“Death opens a door out of a little, dark room (that’s all the life we have known before it) into a great, real place where the true sun shines and we shall meet.”
It will be 50 years ago this month, the 22nd to be precise, that two famous men stepped through that door…into eternity…on the very same day.
One in Dallas, Texas captured every headline worldwide; the other in Oxford, England barely a media blip. The news of the assassination of the former obviously overshadowed every other news event in the world, including Clive Staples Lewis’ demise at 65.
Both Kennedy and C.S. Lewis were of Irish descent who reached their own pinnacle of fame–one in politics, the other with his writing.
Everyone knows about JFK, but Lewis is somewhat less familiar. If you don’t know much about him, check out these two wonderful movies…with Joss Ockland and Anthony Hopkins playing “Jack,” as his friends called him.
Through The Shadowlands: http://www.youtube.com/watch?v=NaR1GW7oRdA
And here’s the one movie that John Fitzgerald Kennedy saw about himself, only criticizing Cliff Robertson’s hair part as on the wrong side (Cliff changed it):
PT 109: http://www.youtube.com/watch?v=wCPr0MBaNeQ
As famous as they both were, where are these two men today? Lewis, a genuine believer in the gospel, was transformed from being an atheist to an agnostic to a dramatic reversal after an encounter with the risen Jesus.
Here are his own words about the event, that some will correctly identify with Edmund’s repentance in the second episode of The Chronicles of Narnia:
On the other hand, JFK, with all his revealed adulteries and deceptions, the most famous being with Marilyn Monroe, seems doubtful to have entered into that same Glory. (I hope I’m wrong, and one can never be sure what is in a man’s heart, but the Scriptures are clear that repentance is mandatory for true salvation, evidenced by a changed life.)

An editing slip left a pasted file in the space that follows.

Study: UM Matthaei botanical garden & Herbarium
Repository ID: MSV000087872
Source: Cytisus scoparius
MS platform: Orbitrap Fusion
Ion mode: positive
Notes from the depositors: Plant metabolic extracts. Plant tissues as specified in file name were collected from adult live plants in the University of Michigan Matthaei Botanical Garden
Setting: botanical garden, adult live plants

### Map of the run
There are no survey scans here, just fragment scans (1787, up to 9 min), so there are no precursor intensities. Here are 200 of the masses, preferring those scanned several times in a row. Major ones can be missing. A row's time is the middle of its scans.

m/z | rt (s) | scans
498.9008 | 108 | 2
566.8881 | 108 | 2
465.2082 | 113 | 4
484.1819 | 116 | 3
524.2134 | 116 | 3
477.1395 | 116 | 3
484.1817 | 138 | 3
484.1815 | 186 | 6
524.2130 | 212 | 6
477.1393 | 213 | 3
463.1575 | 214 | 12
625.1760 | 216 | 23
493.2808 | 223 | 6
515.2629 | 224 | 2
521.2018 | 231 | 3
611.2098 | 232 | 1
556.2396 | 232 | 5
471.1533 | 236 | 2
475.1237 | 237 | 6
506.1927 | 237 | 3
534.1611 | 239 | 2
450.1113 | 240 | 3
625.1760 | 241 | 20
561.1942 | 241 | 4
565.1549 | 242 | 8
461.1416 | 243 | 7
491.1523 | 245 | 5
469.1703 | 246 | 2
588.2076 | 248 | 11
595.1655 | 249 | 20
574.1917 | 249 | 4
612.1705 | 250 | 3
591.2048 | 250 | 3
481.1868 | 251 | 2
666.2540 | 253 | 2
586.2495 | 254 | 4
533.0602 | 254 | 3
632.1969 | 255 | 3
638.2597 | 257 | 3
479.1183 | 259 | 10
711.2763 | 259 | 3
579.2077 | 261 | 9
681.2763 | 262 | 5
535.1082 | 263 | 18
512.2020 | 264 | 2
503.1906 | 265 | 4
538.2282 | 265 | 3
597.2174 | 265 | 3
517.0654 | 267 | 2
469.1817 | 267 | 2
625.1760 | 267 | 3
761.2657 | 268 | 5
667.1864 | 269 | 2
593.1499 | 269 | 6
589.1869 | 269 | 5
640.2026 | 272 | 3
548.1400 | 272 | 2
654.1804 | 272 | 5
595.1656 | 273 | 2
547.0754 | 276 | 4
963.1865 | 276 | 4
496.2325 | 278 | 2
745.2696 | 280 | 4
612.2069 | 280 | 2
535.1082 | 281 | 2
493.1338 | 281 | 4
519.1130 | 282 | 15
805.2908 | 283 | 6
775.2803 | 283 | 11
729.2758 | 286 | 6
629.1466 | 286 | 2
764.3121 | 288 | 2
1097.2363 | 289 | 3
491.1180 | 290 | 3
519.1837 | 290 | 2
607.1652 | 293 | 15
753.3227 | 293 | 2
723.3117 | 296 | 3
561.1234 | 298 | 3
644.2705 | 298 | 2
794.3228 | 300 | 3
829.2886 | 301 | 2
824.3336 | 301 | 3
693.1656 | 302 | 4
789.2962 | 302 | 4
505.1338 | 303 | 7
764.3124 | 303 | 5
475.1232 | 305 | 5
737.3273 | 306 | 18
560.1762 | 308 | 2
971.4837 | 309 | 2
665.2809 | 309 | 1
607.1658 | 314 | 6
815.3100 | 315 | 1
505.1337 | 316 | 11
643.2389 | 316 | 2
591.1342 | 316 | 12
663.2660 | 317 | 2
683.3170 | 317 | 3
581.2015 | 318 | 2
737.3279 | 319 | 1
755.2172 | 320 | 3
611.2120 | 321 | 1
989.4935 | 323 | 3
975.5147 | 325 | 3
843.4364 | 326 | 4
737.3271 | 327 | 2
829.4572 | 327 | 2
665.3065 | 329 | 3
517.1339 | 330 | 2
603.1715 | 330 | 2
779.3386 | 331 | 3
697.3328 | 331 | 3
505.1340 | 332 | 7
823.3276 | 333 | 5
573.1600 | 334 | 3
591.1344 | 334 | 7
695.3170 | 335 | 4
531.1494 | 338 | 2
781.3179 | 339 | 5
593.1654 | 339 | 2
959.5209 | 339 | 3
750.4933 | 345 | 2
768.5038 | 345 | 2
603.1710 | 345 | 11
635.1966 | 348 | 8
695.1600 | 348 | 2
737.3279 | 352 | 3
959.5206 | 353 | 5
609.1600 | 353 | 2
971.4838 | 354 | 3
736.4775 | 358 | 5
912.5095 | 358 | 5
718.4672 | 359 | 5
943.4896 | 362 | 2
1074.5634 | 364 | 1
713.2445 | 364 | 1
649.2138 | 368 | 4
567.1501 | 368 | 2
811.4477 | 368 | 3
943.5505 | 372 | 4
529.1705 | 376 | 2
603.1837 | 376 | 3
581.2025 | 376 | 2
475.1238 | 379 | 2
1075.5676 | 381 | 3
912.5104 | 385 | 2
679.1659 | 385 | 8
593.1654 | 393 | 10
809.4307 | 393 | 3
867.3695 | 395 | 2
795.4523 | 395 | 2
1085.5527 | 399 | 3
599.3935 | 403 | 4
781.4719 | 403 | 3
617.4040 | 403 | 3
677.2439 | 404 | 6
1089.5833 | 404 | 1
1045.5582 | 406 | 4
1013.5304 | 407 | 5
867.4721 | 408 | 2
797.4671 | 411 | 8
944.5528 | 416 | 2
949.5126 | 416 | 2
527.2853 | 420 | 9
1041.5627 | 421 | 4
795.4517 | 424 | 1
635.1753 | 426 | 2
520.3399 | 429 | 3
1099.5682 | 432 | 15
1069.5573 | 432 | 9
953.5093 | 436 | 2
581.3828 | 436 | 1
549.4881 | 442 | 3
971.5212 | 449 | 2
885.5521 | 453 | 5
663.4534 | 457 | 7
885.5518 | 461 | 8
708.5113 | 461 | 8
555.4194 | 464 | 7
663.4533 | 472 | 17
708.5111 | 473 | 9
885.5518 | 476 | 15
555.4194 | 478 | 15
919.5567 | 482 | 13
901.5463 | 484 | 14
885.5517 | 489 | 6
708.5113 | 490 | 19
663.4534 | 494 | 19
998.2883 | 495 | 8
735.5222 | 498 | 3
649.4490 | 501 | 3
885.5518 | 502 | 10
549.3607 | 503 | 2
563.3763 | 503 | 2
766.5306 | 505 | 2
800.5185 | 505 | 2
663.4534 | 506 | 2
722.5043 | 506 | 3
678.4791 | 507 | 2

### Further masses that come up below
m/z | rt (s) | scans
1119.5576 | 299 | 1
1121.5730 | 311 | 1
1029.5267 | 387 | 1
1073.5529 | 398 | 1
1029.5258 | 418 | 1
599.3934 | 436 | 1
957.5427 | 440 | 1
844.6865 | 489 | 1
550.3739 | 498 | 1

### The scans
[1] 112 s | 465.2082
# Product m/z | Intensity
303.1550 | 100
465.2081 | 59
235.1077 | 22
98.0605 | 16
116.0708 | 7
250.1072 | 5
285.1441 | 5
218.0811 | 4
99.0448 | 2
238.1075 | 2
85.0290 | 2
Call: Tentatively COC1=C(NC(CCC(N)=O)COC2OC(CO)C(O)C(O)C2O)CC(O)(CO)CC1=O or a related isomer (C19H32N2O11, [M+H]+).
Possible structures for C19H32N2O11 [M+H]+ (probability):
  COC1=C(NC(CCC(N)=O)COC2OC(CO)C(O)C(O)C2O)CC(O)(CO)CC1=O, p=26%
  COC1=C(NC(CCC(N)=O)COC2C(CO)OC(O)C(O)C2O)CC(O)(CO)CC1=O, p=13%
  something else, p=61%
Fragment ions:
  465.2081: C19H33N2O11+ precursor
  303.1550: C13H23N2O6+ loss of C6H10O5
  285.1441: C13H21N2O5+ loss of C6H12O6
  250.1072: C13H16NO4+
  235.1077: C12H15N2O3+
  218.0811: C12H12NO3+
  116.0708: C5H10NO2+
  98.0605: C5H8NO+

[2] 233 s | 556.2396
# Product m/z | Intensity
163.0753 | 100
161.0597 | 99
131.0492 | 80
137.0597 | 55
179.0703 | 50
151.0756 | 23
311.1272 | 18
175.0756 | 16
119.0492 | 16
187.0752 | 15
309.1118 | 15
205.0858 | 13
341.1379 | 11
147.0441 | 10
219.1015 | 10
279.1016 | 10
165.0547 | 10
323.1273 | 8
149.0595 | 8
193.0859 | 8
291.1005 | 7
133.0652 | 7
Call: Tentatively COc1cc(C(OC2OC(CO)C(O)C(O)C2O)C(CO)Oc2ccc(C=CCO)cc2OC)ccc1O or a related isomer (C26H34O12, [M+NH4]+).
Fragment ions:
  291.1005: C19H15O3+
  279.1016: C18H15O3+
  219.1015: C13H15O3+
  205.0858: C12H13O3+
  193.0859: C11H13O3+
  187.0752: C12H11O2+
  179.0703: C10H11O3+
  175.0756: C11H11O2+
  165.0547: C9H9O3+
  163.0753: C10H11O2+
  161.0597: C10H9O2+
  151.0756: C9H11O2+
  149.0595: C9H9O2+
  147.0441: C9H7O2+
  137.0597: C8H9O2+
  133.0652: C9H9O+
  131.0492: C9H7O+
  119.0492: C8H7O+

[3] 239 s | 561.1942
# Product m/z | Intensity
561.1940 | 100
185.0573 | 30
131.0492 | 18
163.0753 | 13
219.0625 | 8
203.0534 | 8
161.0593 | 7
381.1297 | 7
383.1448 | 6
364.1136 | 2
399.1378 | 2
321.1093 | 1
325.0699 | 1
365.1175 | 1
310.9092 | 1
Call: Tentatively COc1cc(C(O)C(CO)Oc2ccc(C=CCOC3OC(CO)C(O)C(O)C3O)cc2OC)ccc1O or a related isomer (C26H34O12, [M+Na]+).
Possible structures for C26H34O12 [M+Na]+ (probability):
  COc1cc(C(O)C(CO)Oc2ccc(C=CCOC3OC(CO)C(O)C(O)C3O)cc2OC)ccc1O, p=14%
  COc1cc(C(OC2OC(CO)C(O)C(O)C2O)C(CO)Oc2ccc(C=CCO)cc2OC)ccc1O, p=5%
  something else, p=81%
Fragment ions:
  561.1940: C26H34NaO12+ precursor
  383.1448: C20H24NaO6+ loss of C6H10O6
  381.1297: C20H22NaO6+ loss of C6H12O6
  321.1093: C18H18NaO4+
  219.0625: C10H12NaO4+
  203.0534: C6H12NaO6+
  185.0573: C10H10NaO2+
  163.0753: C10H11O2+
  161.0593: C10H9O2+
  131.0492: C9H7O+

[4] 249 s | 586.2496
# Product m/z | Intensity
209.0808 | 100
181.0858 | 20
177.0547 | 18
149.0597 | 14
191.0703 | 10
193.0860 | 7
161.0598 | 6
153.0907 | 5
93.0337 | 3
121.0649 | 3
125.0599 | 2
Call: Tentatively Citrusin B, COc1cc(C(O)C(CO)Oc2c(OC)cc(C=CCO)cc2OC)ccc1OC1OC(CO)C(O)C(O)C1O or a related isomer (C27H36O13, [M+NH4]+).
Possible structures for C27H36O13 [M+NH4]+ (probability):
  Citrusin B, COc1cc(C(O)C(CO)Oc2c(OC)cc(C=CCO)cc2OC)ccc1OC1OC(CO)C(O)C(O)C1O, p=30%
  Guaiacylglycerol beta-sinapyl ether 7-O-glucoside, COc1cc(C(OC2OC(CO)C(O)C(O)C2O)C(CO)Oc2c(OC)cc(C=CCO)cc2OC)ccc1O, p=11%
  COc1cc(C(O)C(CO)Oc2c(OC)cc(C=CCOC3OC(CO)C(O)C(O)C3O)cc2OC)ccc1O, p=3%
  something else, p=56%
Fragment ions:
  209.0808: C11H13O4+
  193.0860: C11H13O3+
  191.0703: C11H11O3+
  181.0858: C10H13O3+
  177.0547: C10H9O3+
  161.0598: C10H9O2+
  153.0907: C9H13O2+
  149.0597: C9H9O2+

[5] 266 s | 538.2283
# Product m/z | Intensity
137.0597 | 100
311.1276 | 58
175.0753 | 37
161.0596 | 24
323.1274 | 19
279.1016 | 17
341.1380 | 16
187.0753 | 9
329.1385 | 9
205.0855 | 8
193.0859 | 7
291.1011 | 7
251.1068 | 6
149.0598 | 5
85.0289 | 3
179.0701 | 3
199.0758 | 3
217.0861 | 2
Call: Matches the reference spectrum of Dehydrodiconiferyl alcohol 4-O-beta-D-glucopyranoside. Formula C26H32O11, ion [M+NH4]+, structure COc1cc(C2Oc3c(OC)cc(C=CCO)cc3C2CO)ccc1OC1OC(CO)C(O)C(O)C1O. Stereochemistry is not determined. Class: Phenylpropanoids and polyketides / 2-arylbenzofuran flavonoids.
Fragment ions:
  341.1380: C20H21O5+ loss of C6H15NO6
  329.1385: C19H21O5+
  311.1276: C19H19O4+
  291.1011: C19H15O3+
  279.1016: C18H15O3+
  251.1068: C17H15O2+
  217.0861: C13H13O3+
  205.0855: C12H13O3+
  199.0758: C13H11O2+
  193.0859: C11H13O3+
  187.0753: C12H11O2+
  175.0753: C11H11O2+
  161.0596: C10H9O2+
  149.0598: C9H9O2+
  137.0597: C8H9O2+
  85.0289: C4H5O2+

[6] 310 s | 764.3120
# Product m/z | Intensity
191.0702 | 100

The Scriptures also say this in Ecclesiastes chapter 7:
“It is better to go to funerals than parties, for Death is the end of every man, and the living take it to heart.”
Apparently JFK did take it to heart at one point in his life after his PT 109 story resulted in the death of two of his crew:
Still, Kennedy apparently couldn’t shake the deaths of his two men in the Solomons. After the Hersey story came out, a friend congratulated him and called the article a lucky break. Kennedy mused about luck and whether most success results from “fortuitous accidents.” “I would agree with you that it was lucky the whole thing happened if the two fellows had not been killed.” That, he said, “rather spoils the whole thing for me.”
Based on his life, however, it would seem it did not lead JFK to genuine repentance.
All of us must go through that same door, and we all get to choose our final destination (I John 5:11-13). Who we become on the other side is determined by what we do with the claims of Jesus now, as evidenced in one of my favorite Lewis quotes…so striking I even included it in my novel, Xposure:
“It is a serious thing to live in a society of possible gods and goddesses, to remember that the dullest most uninteresting person you talk to may one day be a creature which,if you say it now, you would be strongly tempted to worship, or else a horror and a corruption such as you now meet, if at all, only in a nightmare. All day long we are, in some degree helping each other to one or the other of these destinations. It is in the light of these overwhelming possibilites, it is with the awe and the circumspection proper to them, that we should conduct all of our dealings with one another, all friendships, all loves, all play, all politics. There are no ordinary people. You have never talked to a mere mortal. nations, cultures, arts, civilizations – These are mortal, and their life is to ours as the life of a gnat. But it is immortals whom we joke with, work with, marry, snub, and exploit – immortal horrors or everlasting splendors.” –Clive Staples Lewis, (The Weight of Glory)